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Pearson Gets His Time to Shine on “The One” Undercard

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By Gabriel Montoya


Depending on which fight record provider you trust for information, Trotwood, Ohio native and junior middleweight prospect Chris Pearson is set to hit the biggest stage of his career. A former national middleweight champion with four Olympic scalps on his record (including 2008 Beijing welterweight gold medal winner Bakhyt Sarsekbayev of Kazakhstan), Pearson recently learned he will fight on the undercard for “The One” Showtime pay-per-view broadcast featuring Saul “Canelo” Alvarez vs. Floyd Mayweather Jr. For a young fighter to be chosen for this most high profile of assignments says a lot about what Pearson’s manager, Al Haymon, thinks of the rising 154-pounder.
 
“I’m not sure if I am the opening bout but I know I am on the card,” Pearson told Maxboxing.com Sunday evening. “I am like third or fourth or something. I pretty sure some other guys that are on the card that are with [Mayweather’s promotional venture] TMT that have less fights than me are probably shorter rounds than me. It’s the biggest card in the game right now so I am excited. I can’t wait.”

Pearson’s record on BoxRec.com is listed at 8-0 with seven knockouts but according to FightFax, his record is 11-0 with eight knockouts from his time spent fighting with the World Series of Boxing as a member of the now-defunct L.A. Matadors. Pearson came to the team in season two and was an immediate crowd favorite for his take-no-prisoners style in the ring.
 
The WSB was comprised of top amateurs fighting in a pro style with no headgear and billed as “semi-pro.” The “semi” part comes in the lack of experience fighting this way. By and large, it made for awkward but intense fights. However, in Pearson’s case, it made for action affairs.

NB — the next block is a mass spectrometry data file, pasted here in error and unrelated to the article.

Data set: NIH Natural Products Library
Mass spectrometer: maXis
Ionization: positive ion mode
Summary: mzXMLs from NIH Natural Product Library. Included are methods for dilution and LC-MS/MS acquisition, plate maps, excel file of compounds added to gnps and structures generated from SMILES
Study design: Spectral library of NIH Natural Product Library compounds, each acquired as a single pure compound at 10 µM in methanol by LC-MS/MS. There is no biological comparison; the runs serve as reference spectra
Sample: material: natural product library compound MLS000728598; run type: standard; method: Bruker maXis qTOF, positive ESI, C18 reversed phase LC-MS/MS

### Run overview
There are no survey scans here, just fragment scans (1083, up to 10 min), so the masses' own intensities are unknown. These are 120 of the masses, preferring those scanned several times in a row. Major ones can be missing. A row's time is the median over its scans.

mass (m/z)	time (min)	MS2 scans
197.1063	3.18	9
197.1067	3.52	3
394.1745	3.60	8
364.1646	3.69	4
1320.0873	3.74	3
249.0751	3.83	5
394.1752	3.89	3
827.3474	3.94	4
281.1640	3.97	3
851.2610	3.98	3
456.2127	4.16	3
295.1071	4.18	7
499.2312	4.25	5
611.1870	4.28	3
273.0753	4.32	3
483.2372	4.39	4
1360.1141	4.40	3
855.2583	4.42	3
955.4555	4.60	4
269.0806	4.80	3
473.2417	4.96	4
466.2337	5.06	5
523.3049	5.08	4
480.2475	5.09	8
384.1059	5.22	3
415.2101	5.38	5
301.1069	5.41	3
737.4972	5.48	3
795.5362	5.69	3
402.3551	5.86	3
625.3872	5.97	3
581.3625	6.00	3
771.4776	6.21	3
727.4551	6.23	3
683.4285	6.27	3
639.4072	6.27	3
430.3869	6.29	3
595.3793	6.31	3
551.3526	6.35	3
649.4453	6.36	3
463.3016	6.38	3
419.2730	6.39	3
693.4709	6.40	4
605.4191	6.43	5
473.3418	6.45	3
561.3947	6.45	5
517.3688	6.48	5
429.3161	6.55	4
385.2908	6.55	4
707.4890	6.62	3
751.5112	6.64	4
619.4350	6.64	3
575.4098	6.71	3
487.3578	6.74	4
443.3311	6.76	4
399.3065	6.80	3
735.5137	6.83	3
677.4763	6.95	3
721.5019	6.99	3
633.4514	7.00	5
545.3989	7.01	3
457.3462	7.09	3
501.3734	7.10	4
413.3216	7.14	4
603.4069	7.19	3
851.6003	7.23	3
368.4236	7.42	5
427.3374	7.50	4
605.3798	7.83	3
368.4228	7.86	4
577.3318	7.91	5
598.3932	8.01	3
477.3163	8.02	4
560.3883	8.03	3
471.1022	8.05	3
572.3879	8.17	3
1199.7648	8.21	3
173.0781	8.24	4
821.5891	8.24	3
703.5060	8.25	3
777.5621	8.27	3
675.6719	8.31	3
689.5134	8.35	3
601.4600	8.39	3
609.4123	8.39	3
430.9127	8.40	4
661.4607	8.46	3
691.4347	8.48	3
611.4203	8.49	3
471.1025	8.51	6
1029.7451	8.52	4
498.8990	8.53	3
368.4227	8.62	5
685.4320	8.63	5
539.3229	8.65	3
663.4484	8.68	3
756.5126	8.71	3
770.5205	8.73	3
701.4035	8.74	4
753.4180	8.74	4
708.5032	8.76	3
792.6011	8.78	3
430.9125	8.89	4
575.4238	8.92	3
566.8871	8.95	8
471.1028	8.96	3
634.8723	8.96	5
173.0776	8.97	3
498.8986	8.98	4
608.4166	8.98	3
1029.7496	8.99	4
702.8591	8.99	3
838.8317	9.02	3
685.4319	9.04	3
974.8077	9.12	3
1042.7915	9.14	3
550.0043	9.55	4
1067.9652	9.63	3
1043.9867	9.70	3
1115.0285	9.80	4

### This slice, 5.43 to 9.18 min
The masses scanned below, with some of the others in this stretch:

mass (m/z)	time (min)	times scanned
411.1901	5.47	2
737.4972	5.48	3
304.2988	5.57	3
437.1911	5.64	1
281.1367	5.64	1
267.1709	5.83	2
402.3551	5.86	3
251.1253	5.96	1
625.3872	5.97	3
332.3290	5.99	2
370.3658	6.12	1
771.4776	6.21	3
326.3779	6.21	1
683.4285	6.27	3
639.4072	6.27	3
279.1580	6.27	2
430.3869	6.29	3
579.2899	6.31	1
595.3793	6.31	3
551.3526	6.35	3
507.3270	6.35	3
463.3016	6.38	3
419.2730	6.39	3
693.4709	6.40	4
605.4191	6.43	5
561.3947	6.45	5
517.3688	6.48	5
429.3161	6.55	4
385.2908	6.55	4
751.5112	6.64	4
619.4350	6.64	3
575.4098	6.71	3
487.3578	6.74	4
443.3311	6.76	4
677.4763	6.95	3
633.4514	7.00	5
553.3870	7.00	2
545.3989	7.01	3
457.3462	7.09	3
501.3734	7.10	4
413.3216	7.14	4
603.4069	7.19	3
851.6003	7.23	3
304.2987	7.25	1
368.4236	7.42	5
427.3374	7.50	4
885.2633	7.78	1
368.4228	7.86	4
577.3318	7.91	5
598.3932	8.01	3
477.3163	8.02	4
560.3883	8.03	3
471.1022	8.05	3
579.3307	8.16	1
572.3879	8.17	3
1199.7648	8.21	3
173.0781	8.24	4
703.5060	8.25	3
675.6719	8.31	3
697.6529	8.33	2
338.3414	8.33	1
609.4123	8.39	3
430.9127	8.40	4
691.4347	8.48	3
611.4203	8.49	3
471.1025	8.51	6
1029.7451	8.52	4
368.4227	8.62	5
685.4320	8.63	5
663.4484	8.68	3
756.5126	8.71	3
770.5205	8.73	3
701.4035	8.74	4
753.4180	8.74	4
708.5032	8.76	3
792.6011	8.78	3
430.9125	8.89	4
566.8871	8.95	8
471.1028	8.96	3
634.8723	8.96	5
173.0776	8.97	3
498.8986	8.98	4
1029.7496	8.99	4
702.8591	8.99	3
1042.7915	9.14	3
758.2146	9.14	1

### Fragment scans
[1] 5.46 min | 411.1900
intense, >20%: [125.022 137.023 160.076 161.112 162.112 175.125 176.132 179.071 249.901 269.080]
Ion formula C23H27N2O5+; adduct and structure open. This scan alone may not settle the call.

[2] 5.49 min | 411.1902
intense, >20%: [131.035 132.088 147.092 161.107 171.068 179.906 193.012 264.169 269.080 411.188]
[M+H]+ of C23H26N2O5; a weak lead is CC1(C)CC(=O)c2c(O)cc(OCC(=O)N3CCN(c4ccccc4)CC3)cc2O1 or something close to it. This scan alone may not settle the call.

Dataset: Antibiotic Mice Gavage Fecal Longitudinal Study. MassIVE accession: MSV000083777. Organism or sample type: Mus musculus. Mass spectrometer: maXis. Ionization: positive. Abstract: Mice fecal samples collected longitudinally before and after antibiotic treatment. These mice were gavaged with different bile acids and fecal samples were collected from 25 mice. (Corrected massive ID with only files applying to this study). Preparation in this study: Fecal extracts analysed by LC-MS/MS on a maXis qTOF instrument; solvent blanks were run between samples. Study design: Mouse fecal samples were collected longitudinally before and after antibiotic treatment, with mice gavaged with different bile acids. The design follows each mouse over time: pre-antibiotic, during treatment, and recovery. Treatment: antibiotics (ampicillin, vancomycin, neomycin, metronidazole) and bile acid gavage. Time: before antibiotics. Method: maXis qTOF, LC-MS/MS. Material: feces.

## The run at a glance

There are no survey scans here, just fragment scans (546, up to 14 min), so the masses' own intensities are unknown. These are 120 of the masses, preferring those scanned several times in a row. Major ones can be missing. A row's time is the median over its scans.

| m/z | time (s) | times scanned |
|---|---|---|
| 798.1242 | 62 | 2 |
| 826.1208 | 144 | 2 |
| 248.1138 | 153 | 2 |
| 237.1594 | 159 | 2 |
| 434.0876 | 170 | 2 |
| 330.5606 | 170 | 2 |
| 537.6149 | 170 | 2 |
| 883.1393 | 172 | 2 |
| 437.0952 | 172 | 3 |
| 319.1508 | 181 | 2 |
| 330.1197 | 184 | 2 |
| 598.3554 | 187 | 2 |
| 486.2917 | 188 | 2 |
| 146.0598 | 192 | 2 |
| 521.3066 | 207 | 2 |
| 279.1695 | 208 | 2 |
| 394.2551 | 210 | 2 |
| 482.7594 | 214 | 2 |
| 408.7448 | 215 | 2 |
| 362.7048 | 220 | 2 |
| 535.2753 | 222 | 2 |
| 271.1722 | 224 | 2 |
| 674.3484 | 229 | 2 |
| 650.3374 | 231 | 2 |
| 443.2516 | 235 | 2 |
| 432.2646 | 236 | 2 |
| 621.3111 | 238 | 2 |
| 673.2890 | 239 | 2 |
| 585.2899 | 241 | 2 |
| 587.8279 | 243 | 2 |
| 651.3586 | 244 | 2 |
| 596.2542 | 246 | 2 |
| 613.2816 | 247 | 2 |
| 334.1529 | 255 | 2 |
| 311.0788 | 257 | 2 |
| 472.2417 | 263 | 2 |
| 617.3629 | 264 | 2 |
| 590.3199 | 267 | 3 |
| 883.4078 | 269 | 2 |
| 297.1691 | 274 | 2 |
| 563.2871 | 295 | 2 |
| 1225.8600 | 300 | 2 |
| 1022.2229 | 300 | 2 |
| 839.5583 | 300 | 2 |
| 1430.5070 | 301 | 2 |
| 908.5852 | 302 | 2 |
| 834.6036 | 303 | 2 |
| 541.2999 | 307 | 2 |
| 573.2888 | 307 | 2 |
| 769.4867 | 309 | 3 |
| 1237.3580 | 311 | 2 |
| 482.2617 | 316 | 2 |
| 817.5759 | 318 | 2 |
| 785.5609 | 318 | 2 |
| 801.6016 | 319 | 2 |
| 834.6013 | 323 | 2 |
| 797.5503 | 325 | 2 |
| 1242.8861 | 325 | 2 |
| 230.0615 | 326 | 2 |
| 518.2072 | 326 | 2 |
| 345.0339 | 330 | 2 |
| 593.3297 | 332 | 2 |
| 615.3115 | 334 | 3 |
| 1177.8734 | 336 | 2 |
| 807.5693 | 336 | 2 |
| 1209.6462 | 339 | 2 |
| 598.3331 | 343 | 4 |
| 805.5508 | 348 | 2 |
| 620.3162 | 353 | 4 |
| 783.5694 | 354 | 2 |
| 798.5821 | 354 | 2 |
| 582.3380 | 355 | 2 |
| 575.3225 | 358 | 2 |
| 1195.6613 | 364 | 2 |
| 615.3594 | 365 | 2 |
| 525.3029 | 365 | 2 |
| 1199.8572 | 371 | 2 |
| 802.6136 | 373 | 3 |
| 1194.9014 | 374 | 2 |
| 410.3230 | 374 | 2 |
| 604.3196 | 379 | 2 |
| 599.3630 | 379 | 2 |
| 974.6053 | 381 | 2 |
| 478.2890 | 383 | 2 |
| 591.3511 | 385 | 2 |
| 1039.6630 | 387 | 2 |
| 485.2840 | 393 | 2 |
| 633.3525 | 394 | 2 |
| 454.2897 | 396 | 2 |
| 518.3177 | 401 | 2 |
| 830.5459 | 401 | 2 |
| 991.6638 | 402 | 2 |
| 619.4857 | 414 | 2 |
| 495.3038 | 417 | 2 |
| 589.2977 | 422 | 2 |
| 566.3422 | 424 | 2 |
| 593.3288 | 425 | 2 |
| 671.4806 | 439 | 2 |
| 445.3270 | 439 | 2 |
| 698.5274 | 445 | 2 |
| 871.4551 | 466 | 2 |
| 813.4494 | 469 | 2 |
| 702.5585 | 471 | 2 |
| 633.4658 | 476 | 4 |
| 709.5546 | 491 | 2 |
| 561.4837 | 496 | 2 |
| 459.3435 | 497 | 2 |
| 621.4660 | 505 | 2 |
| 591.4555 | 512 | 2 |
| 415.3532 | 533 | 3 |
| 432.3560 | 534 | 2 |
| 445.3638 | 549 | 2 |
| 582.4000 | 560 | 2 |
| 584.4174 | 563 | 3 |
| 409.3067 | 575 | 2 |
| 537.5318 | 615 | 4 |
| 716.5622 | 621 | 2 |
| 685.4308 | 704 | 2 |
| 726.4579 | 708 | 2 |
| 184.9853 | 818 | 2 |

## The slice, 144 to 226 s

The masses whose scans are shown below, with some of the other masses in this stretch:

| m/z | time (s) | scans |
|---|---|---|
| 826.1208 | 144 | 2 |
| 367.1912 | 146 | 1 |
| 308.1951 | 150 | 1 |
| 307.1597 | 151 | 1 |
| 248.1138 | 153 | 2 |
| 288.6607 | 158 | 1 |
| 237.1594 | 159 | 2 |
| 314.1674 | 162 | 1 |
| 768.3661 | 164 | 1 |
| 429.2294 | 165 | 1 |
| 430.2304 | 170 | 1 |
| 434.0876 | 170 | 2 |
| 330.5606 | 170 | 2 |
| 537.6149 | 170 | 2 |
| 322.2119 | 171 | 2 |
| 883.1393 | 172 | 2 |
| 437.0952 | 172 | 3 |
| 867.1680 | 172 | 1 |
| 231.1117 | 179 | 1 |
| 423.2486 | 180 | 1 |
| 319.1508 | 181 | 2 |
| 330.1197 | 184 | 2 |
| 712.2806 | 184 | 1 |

“As far as the transition [from amateur to pro], as an amateur, I had a pro style anyways, so I never really worried about making the transition. I do what I do. I’m a boxer. I’m a fighter. That’s what I do,” said Pearson. “I just adjust accordingly. I know it’s going to be longer fights, more rounds, but since I have turned pro, I haven’t faced any tough opposition like I dealt with in the WSB and that’s because I was fighting guys I wouldn’t normally fight unless it was for a world title and a bunch of money. I’m enjoying the process. We have had some ups and downs but that’s fighting, period. I’m just excited to be moving forward and have the opportunity to do what I love to do. I am looking forward to putting on a great show and moving up the ladder.”
 
Pearson’s debut on the Matadors was against Christopher Jerrell Jones in a scorcher that Jones’ corner stopped after the fourth heat, hence the eight knockouts. His bout with Brazil’s Olympian Yamaguchi Florentino wasn’t exactly boring either. Pearson suffered an injury to his nose and he bled heavily throughout. Fighting through that for the decision victory proved to be an invaluable experience for his next test: a bloody battle with Sarsekbayev. Both men suffered cuts as they fought at a frenetic pace. The bout slowed as the blood from both men flowed with Pearson coming on strong late to seal the win.
 
“Having that type of stuff going into these types of fights, I don’t really worry. I know I am battle-tested. I know how I’m built. I know that if it gets hot in the kitchen, I just put on my gloves and keep it cooking,” said Pearson of his time in the WSB.
 
As for how he is faring in the pros, other than an awkward second fight, he has yet to meet the kind of desperate adversity he faced in the WSB.